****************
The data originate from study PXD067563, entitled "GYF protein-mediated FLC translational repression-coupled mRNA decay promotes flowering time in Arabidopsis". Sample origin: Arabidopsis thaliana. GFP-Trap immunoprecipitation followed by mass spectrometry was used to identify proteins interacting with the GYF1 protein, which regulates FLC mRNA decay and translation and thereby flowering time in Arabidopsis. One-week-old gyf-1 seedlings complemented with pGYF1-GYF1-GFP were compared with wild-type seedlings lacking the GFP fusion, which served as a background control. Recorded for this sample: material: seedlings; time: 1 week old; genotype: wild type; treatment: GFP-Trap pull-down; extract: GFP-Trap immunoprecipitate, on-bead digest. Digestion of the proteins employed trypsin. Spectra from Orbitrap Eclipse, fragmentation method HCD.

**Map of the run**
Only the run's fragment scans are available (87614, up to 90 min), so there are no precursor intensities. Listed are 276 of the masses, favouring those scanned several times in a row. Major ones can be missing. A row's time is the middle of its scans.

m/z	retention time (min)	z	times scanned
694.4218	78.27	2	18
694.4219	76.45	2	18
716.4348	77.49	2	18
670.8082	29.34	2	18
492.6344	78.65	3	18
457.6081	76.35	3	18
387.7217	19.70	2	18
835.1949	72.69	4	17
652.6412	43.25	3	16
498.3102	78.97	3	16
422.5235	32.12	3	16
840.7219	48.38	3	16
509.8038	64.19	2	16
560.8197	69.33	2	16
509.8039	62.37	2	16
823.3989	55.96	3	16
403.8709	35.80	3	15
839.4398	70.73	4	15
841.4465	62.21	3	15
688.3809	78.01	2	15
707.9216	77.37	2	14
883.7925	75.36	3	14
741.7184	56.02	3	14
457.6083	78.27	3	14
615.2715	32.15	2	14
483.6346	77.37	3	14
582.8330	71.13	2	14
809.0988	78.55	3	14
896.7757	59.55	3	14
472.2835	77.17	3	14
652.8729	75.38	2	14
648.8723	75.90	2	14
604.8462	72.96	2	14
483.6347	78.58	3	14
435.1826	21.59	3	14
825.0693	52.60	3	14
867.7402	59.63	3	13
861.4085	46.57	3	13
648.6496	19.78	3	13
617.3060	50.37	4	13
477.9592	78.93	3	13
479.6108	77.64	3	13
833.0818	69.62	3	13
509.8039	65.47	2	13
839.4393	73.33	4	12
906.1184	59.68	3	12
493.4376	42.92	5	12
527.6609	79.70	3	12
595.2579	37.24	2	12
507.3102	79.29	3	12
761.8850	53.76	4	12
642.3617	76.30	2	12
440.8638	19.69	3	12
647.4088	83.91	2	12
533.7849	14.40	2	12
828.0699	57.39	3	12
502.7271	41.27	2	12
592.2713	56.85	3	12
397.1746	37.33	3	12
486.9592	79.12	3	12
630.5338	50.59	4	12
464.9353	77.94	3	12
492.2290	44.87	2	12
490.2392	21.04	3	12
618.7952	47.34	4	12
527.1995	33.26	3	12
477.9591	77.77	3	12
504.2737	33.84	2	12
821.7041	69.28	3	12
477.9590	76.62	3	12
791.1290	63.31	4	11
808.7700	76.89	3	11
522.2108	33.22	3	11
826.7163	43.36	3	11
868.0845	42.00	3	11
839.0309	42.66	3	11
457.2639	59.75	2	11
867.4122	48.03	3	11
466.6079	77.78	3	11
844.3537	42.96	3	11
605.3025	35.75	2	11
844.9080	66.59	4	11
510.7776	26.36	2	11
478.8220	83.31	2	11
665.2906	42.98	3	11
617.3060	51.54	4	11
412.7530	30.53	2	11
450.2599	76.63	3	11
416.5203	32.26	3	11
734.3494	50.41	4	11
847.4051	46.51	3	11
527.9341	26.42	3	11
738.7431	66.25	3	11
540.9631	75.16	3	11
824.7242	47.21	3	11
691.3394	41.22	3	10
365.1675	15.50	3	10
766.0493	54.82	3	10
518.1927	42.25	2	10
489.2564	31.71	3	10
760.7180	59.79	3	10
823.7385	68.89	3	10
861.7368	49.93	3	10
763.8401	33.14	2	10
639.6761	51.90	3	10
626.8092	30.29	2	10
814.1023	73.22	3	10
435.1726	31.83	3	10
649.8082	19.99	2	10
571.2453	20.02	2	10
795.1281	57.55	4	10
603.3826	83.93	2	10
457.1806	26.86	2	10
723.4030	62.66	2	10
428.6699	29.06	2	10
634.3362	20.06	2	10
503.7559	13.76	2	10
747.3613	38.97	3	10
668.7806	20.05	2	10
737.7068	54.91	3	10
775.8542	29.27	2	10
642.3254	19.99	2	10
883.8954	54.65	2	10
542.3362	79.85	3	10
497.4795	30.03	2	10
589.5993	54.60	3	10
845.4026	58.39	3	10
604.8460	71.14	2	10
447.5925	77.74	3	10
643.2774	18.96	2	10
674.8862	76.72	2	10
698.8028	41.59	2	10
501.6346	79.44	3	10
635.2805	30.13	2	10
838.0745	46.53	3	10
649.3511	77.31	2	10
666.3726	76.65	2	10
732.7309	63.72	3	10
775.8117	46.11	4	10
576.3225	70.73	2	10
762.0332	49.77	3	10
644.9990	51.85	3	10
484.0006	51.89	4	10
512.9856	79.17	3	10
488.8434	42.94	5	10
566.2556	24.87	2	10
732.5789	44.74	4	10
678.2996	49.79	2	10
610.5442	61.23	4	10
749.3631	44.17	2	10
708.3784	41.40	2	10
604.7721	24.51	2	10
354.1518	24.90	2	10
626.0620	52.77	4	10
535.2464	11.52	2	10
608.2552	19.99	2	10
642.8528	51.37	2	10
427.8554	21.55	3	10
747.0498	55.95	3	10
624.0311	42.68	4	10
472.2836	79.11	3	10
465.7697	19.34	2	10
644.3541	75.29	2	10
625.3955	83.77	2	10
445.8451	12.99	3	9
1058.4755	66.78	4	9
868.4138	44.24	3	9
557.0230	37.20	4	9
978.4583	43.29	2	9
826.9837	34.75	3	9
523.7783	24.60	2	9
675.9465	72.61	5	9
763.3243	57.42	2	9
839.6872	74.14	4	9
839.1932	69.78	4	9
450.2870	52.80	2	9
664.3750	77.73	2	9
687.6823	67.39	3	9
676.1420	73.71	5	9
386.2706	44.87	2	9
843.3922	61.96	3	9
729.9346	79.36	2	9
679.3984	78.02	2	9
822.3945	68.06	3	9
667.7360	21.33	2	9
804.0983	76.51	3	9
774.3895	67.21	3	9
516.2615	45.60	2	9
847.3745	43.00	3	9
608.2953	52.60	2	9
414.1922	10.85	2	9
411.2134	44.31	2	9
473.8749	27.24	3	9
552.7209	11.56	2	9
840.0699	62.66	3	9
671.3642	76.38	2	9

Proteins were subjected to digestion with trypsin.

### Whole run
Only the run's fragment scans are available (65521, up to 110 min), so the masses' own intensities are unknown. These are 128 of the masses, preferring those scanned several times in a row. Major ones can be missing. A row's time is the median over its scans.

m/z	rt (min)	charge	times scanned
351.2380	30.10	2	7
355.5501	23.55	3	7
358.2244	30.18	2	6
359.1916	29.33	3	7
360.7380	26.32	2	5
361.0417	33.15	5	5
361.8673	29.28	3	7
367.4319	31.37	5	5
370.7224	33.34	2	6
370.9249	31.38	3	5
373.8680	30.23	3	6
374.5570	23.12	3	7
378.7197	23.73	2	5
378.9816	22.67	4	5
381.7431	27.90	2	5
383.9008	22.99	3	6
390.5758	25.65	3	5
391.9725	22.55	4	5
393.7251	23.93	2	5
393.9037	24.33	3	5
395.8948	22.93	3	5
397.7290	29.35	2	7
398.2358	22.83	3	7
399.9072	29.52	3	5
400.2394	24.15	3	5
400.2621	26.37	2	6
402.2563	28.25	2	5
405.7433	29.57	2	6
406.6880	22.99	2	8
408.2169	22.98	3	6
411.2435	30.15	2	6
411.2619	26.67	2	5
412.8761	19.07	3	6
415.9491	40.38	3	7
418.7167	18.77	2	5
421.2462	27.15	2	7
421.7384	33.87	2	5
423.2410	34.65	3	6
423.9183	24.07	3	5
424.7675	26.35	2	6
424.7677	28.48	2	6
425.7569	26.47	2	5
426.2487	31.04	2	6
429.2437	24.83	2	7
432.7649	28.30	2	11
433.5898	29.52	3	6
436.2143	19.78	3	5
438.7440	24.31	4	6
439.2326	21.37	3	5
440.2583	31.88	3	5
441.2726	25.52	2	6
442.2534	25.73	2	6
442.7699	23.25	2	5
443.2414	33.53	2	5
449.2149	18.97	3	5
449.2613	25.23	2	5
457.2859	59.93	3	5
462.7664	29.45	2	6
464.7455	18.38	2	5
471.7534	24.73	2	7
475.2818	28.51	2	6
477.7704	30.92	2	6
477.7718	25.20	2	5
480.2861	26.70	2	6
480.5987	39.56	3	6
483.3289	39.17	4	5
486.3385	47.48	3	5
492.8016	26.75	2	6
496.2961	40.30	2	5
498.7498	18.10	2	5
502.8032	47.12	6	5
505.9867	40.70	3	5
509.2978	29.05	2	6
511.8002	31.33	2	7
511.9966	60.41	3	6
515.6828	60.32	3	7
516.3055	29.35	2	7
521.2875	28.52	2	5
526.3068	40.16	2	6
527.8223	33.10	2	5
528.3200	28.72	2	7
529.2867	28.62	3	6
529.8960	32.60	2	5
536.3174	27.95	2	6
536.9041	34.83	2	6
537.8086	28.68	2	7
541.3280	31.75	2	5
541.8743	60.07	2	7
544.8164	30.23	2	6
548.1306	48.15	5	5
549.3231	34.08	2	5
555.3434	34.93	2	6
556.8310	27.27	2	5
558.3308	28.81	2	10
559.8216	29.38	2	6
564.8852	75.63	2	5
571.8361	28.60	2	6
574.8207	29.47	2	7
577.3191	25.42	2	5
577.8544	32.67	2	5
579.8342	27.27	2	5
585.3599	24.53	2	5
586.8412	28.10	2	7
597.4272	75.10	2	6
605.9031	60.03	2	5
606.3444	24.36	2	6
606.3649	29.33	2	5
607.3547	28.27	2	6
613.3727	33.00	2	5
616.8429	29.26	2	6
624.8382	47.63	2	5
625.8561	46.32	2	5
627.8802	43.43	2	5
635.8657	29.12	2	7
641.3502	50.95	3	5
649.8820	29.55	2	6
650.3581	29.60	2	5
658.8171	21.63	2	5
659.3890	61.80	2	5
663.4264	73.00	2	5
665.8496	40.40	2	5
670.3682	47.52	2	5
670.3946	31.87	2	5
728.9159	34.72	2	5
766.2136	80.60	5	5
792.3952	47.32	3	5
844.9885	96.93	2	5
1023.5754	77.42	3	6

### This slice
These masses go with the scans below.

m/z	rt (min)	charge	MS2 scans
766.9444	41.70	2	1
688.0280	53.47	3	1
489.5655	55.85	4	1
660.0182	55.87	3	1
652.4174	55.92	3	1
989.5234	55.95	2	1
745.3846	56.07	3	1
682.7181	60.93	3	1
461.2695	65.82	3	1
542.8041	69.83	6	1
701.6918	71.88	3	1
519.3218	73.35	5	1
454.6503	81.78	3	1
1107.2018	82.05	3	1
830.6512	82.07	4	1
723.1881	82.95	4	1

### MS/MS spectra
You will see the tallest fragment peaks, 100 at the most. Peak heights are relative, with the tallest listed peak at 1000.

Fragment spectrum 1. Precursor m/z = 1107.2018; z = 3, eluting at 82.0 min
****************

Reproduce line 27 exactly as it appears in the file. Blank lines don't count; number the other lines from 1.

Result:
741.7184	56.02	3	14